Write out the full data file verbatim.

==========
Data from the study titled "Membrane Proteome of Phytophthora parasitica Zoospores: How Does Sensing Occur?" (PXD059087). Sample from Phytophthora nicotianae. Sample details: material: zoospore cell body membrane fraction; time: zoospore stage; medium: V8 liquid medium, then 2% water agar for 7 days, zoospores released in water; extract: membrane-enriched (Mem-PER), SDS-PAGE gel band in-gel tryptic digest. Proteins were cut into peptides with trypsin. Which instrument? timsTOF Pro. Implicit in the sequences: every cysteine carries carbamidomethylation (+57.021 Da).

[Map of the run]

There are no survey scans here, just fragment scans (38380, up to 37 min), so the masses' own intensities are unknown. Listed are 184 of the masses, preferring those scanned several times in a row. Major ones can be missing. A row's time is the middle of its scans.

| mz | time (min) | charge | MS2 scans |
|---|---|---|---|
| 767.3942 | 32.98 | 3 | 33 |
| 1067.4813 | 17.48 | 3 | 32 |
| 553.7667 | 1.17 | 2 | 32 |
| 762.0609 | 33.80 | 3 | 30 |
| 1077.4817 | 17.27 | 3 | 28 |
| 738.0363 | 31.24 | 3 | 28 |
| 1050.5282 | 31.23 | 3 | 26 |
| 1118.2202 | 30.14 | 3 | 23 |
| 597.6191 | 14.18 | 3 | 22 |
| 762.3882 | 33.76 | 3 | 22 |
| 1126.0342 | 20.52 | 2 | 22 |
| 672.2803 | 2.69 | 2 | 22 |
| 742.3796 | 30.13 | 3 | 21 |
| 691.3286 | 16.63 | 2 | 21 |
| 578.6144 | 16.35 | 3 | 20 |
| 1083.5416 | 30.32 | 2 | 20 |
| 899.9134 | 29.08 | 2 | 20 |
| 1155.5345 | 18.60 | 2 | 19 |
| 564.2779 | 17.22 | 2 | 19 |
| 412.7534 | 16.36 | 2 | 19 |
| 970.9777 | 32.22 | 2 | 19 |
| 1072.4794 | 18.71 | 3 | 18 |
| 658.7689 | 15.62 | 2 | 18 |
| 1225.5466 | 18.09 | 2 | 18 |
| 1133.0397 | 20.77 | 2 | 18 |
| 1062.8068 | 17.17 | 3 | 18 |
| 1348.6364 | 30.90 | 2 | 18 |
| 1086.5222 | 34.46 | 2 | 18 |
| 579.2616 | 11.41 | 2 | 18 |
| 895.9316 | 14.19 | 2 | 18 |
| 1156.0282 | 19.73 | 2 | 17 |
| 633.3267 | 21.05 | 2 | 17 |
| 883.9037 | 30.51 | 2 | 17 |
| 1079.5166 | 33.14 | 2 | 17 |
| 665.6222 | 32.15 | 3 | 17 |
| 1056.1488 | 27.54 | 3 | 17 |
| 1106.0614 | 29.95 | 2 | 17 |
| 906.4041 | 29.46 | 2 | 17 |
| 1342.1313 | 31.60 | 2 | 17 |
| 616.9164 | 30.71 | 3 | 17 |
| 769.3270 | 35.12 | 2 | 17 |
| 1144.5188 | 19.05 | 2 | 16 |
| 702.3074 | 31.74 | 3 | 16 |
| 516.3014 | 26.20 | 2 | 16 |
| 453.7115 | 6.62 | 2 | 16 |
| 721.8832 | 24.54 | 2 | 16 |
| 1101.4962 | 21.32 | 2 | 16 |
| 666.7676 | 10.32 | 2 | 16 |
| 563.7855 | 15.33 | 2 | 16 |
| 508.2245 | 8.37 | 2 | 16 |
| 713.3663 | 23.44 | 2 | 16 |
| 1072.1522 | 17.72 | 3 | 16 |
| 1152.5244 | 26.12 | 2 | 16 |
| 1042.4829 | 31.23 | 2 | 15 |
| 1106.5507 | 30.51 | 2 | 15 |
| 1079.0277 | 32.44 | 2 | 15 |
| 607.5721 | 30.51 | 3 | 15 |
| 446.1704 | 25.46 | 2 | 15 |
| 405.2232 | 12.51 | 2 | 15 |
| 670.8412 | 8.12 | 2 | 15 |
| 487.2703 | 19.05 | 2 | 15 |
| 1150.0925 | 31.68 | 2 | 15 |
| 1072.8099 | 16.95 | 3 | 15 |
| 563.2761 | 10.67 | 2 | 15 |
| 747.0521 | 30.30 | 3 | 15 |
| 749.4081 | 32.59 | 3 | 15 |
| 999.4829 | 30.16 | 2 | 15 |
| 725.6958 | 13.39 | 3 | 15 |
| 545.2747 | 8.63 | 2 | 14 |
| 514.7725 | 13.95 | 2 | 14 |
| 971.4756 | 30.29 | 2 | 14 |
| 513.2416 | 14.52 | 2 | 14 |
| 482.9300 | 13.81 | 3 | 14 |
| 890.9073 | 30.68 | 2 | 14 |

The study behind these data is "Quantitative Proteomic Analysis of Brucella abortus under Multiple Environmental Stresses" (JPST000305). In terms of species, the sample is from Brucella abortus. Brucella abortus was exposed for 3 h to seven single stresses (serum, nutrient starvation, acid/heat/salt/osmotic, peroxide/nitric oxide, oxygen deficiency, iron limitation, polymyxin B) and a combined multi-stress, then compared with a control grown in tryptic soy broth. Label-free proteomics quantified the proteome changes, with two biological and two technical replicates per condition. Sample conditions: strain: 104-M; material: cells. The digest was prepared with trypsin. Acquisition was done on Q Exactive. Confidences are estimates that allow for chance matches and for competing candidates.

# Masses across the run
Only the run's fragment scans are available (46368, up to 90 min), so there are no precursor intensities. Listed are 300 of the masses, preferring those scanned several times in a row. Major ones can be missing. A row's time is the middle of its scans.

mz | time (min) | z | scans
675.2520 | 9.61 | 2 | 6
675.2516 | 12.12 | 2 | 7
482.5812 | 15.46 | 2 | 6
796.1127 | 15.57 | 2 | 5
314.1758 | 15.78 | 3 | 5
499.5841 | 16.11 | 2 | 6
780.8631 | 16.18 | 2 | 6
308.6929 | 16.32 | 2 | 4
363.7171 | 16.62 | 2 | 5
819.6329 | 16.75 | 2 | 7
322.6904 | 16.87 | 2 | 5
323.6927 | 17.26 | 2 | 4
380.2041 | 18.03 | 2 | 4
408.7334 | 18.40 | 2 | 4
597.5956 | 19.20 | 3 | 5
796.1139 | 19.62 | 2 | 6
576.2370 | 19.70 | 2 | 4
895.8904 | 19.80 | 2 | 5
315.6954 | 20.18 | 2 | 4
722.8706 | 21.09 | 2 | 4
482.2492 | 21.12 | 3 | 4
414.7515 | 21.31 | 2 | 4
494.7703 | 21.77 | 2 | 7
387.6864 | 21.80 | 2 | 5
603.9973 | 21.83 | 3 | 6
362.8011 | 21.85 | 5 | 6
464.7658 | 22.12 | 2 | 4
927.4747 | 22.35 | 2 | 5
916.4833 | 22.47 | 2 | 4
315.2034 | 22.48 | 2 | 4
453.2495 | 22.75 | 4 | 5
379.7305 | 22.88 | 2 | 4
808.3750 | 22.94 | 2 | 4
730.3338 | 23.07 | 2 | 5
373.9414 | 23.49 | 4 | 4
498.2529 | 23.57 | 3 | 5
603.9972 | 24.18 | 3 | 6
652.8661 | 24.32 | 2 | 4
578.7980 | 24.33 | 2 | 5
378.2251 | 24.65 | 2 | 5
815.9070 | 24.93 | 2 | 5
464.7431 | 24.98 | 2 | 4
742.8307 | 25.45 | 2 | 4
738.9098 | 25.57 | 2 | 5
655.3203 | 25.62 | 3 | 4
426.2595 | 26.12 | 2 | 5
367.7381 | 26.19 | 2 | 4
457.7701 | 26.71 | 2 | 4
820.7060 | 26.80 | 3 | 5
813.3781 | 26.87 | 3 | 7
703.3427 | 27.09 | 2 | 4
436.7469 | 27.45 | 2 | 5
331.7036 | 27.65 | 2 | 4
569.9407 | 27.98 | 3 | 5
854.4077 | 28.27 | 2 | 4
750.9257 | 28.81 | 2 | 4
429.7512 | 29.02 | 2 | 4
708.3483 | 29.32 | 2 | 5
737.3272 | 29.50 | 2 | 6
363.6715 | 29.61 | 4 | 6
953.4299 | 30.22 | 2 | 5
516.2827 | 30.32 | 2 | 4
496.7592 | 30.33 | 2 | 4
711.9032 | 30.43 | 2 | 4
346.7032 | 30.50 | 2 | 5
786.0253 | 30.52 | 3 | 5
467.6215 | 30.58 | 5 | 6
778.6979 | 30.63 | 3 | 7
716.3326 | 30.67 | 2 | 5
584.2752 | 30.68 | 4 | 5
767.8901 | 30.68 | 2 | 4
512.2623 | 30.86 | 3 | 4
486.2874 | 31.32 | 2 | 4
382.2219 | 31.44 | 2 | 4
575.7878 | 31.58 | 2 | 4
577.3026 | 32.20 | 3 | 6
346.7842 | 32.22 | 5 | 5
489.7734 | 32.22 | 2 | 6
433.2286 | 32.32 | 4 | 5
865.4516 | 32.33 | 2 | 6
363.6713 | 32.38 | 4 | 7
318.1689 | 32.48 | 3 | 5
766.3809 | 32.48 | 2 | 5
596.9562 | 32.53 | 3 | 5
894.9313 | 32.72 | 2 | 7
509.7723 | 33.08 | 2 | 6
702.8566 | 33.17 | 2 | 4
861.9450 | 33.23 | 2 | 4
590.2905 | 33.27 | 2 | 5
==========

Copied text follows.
Data from the study titled "Membrane Proteome of Phytophthora parasitica Zoospores: How Does Sensing Occur?" (PXD059087). Sample from Phytophthora nicotianae. Sample details: material: zoospore cell body membrane fraction; time: zoospore stage; medium: V8 liquid medium, then 2% water agar for 7 days, zoospores released in water; extract: membrane-enriched (Mem-PER), SDS-PAGE gel band in-gel tryptic digest. Proteins were cut into peptides with trypsin. Which instrument? timsTOF Pro. Implicit in the sequences: every cysteine carries carbamidomethylation (+57.021 Da).

[Map of the run]

There are no survey scans here, just fragment scans (38380, up to 37 min), so the masses' own intensities are unknown. Listed are 184 of the masses, preferring those scanned several times in a row. Major ones can be missing. A row's time is the middle of its scans.

| mz | time (min) | charge | MS2 scans |
|---|---|---|---|
| 767.3942 | 32.98 | 3 | 33 |
| 1067.4813 | 17.48 | 3 | 32 |
| 553.7667 | 1.17 | 2 | 32 |
| 762.0609 | 33.80 | 3 | 30 |
| 1077.4817 | 17.27 | 3 | 28 |
| 738.0363 | 31.24 | 3 | 28 |
| 1050.5282 | 31.23 | 3 | 26 |
| 1118.2202 | 30.14 | 3 | 23 |
| 597.6191 | 14.18 | 3 | 22 |
| 762.3882 | 33.76 | 3 | 22 |
| 1126.0342 | 20.52 | 2 | 22 |
| 672.2803 | 2.69 | 2 | 22 |
| 742.3796 | 30.13 | 3 | 21 |
| 691.3286 | 16.63 | 2 | 21 |
| 578.6144 | 16.35 | 3 | 20 |
| 1083.5416 | 30.32 | 2 | 20 |
| 899.9134 | 29.08 | 2 | 20 |
| 1155.5345 | 18.60 | 2 | 19 |
| 564.2779 | 17.22 | 2 | 19 |
| 412.7534 | 16.36 | 2 | 19 |
| 970.9777 | 32.22 | 2 | 19 |
| 1072.4794 | 18.71 | 3 | 18 |
| 658.7689 | 15.62 | 2 | 18 |
| 1225.5466 | 18.09 | 2 | 18 |
| 1133.0397 | 20.77 | 2 | 18 |
| 1062.8068 | 17.17 | 3 | 18 |
| 1348.6364 | 30.90 | 2 | 18 |
| 1086.5222 | 34.46 | 2 | 18 |
| 579.2616 | 11.41 | 2 | 18 |
| 895.9316 | 14.19 | 2 | 18 |
| 1156.0282 | 19.73 | 2 | 17 |
| 633.3267 | 21.05 | 2 | 17 |
| 883.9037 | 30.51 | 2 | 17 |
| 1079.5166 | 33.14 | 2 | 17 |
| 665.6222 | 32.15 | 3 | 17 |
| 1056.1488 | 27.54 | 3 | 17 |
| 1106.0614 | 29.95 | 2 | 17 |
| 906.4041 | 29.46 | 2 | 17 |
| 1342.1313 | 31.60 | 2 | 17 |
| 616.9164 | 30.71 | 3 | 17 |
| 769.3270 | 35.12 | 2 | 17 |
| 1144.5188 | 19.05 | 2 | 16 |
| 702.3074 | 31.74 | 3 | 16 |
| 516.3014 | 26.20 | 2 | 16 |
| 453.7115 | 6.62 | 2 | 16 |
| 721.8832 | 24.54 | 2 | 16 |
| 1101.4962 | 21.32 | 2 | 16 |
| 666.7676 | 10.32 | 2 | 16 |
| 563.7855 | 15.33 | 2 | 16 |
| 508.2245 | 8.37 | 2 | 16 |
| 713.3663 | 23.44 | 2 | 16 |
| 1072.1522 | 17.72 | 3 | 16 |
| 1152.5244 | 26.12 | 2 | 16 |
| 1042.4829 | 31.23 | 2 | 15 |
| 1106.5507 | 30.51 | 2 | 15 |
| 1079.0277 | 32.44 | 2 | 15 |
| 607.5721 | 30.51 | 3 | 15 |
| 446.1704 | 25.46 | 2 | 15 |
| 405.2232 | 12.51 | 2 | 15 |
| 670.8412 | 8.12 | 2 | 15 |
| 487.2703 | 19.05 | 2 | 15 |
| 1150.0925 | 31.68 | 2 | 15 |
| 1072.8099 | 16.95 | 3 | 15 |
| 563.2761 | 10.67 | 2 | 15 |
| 747.0521 | 30.30 | 3 | 15 |
| 749.4081 | 32.59 | 3 | 15 |
| 999.4829 | 30.16 | 2 | 15 |
| 725.6958 | 13.39 | 3 | 15 |
| 545.2747 | 8.63 | 2 | 14 |
| 514.7725 | 13.95 | 2 | 14 |
| 971.4756 | 30.29 | 2 | 14 |
| 513.2416 | 14.52 | 2 | 14 |
| 482.9300 | 13.81 | 3 | 14 |
| 890.9073 | 30.68 | 2 | 14 |

The study behind these data is "Quantitative Proteomic Analysis of Brucella abortus under Multiple Environmental Stresses" (JPST000305). In terms of species, the sample is from Brucella abortus. Brucella abortus was exposed for 3 h to seven single stresses (serum, nutrient starvation, acid/heat/salt/osmotic, peroxide/nitric oxide, oxygen deficiency, iron limitation, polymyxin B) and a combined multi-stress, then compared with a control grown in tryptic soy broth. Label-free proteomics quantified the proteome changes, with two biological and two technical replicates per condition. Sample conditions: strain: 104-M; material: cells. The digest was prepared with trypsin. Acquisition was done on Q Exactive. Confidences are estimates that allow for chance matches and for competing candidates.

# Masses across the run
Only the run's fragment scans are available (46368, up to 90 min), so there are no precursor intensities. Listed are 300 of the masses, preferring those scanned several times in a row. Major ones can be missing. A row's time is the middle of its scans.

mz | time (min) | z | scans
675.2520 | 9.61 | 2 | 6
675.2516 | 12.12 | 2 | 7
482.5812 | 15.46 | 2 | 6
796.1127 | 15.57 | 2 | 5
314.1758 | 15.78 | 3 | 5
499.5841 | 16.11 | 2 | 6
780.8631 | 16.18 | 2 | 6
308.6929 | 16.32 | 2 | 4
363.7171 | 16.62 | 2 | 5
819.6329 | 16.75 | 2 | 7
322.6904 | 16.87 | 2 | 5
323.6927 | 17.26 | 2 | 4
380.2041 | 18.03 | 2 | 4
408.7334 | 18.40 | 2 | 4
597.5956 | 19.20 | 3 | 5
796.1139 | 19.62 | 2 | 6
576.2370 | 19.70 | 2 | 4
895.8904 | 19.80 | 2 | 5
315.6954 | 20.18 | 2 | 4
722.8706 | 21.09 | 2 | 4
482.2492 | 21.12 | 3 | 4
414.7515 | 21.31 | 2 | 4
494.7703 | 21.77 | 2 | 7
387.6864 | 21.80 | 2 | 5
603.9973 | 21.83 | 3 | 6
362.8011 | 21.85 | 5 | 6
464.7658 | 22.12 | 2 | 4
927.4747 | 22.35 | 2 | 5
916.4833 | 22.47 | 2 | 4
315.2034 | 22.48 | 2 | 4
453.2495 | 22.75 | 4 | 5
379.7305 | 22.88 | 2 | 4
808.3750 | 22.94 | 2 | 4
730.3338 | 23.07 | 2 | 5
373.9414 | 23.49 | 4 | 4
498.2529 | 23.57 | 3 | 5
603.9972 | 24.18 | 3 | 6
652.8661 | 24.32 | 2 | 4
578.7980 | 24.33 | 2 | 5
378.2251 | 24.65 | 2 | 5
815.9070 | 24.93 | 2 | 5
464.7431 | 24.98 | 2 | 4
742.8307 | 25.45 | 2 | 4
738.9098 | 25.57 | 2 | 5
655.3203 | 25.62 | 3 | 4
426.2595 | 26.12 | 2 | 5
367.7381 | 26.19 | 2 | 4
457.7701 | 26.71 | 2 | 4
820.7060 | 26.80 | 3 | 5
813.3781 | 26.87 | 3 | 7
703.3427 | 27.09 | 2 | 4
436.7469 | 27.45 | 2 | 5
331.7036 | 27.65 | 2 | 4
569.9407 | 27.98 | 3 | 5
854.4077 | 28.27 | 2 | 4
750.9257 | 28.81 | 2 | 4
429.7512 | 29.02 | 2 | 4
708.3483 | 29.32 | 2 | 5
737.3272 | 29.50 | 2 | 6
363.6715 | 29.61 | 4 | 6
953.4299 | 30.22 | 2 | 5
516.2827 | 30.32 | 2 | 4
496.7592 | 30.33 | 2 | 4
711.9032 | 30.43 | 2 | 4
346.7032 | 30.50 | 2 | 5
786.0253 | 30.52 | 3 | 5
467.6215 | 30.58 | 5 | 6
778.6979 | 30.63 | 3 | 7
716.3326 | 30.67 | 2 | 5
584.2752 | 30.68 | 4 | 5
767.8901 | 30.68 | 2 | 4
512.2623 | 30.86 | 3 | 4
486.2874 | 31.32 | 2 | 4
382.2219 | 31.44 | 2 | 4
575.7878 | 31.58 | 2 | 4
577.3026 | 32.20 | 3 | 6
346.7842 | 32.22 | 5 | 5
489.7734 | 32.22 | 2 | 6
433.2286 | 32.32 | 4 | 5
865.4516 | 32.33 | 2 | 6
363.6713 | 32.38 | 4 | 7
318.1689 | 32.48 | 3 | 5
766.3809 | 32.48 | 2 | 5
596.9562 | 32.53 | 3 | 5
894.9313 | 32.72 | 2 | 7
509.7723 | 33.08 | 2 | 6
702.8566 | 33.17 | 2 | 4
861.9450 | 33.23 | 2 | 4
590.2905 | 33.27 | 2 | 5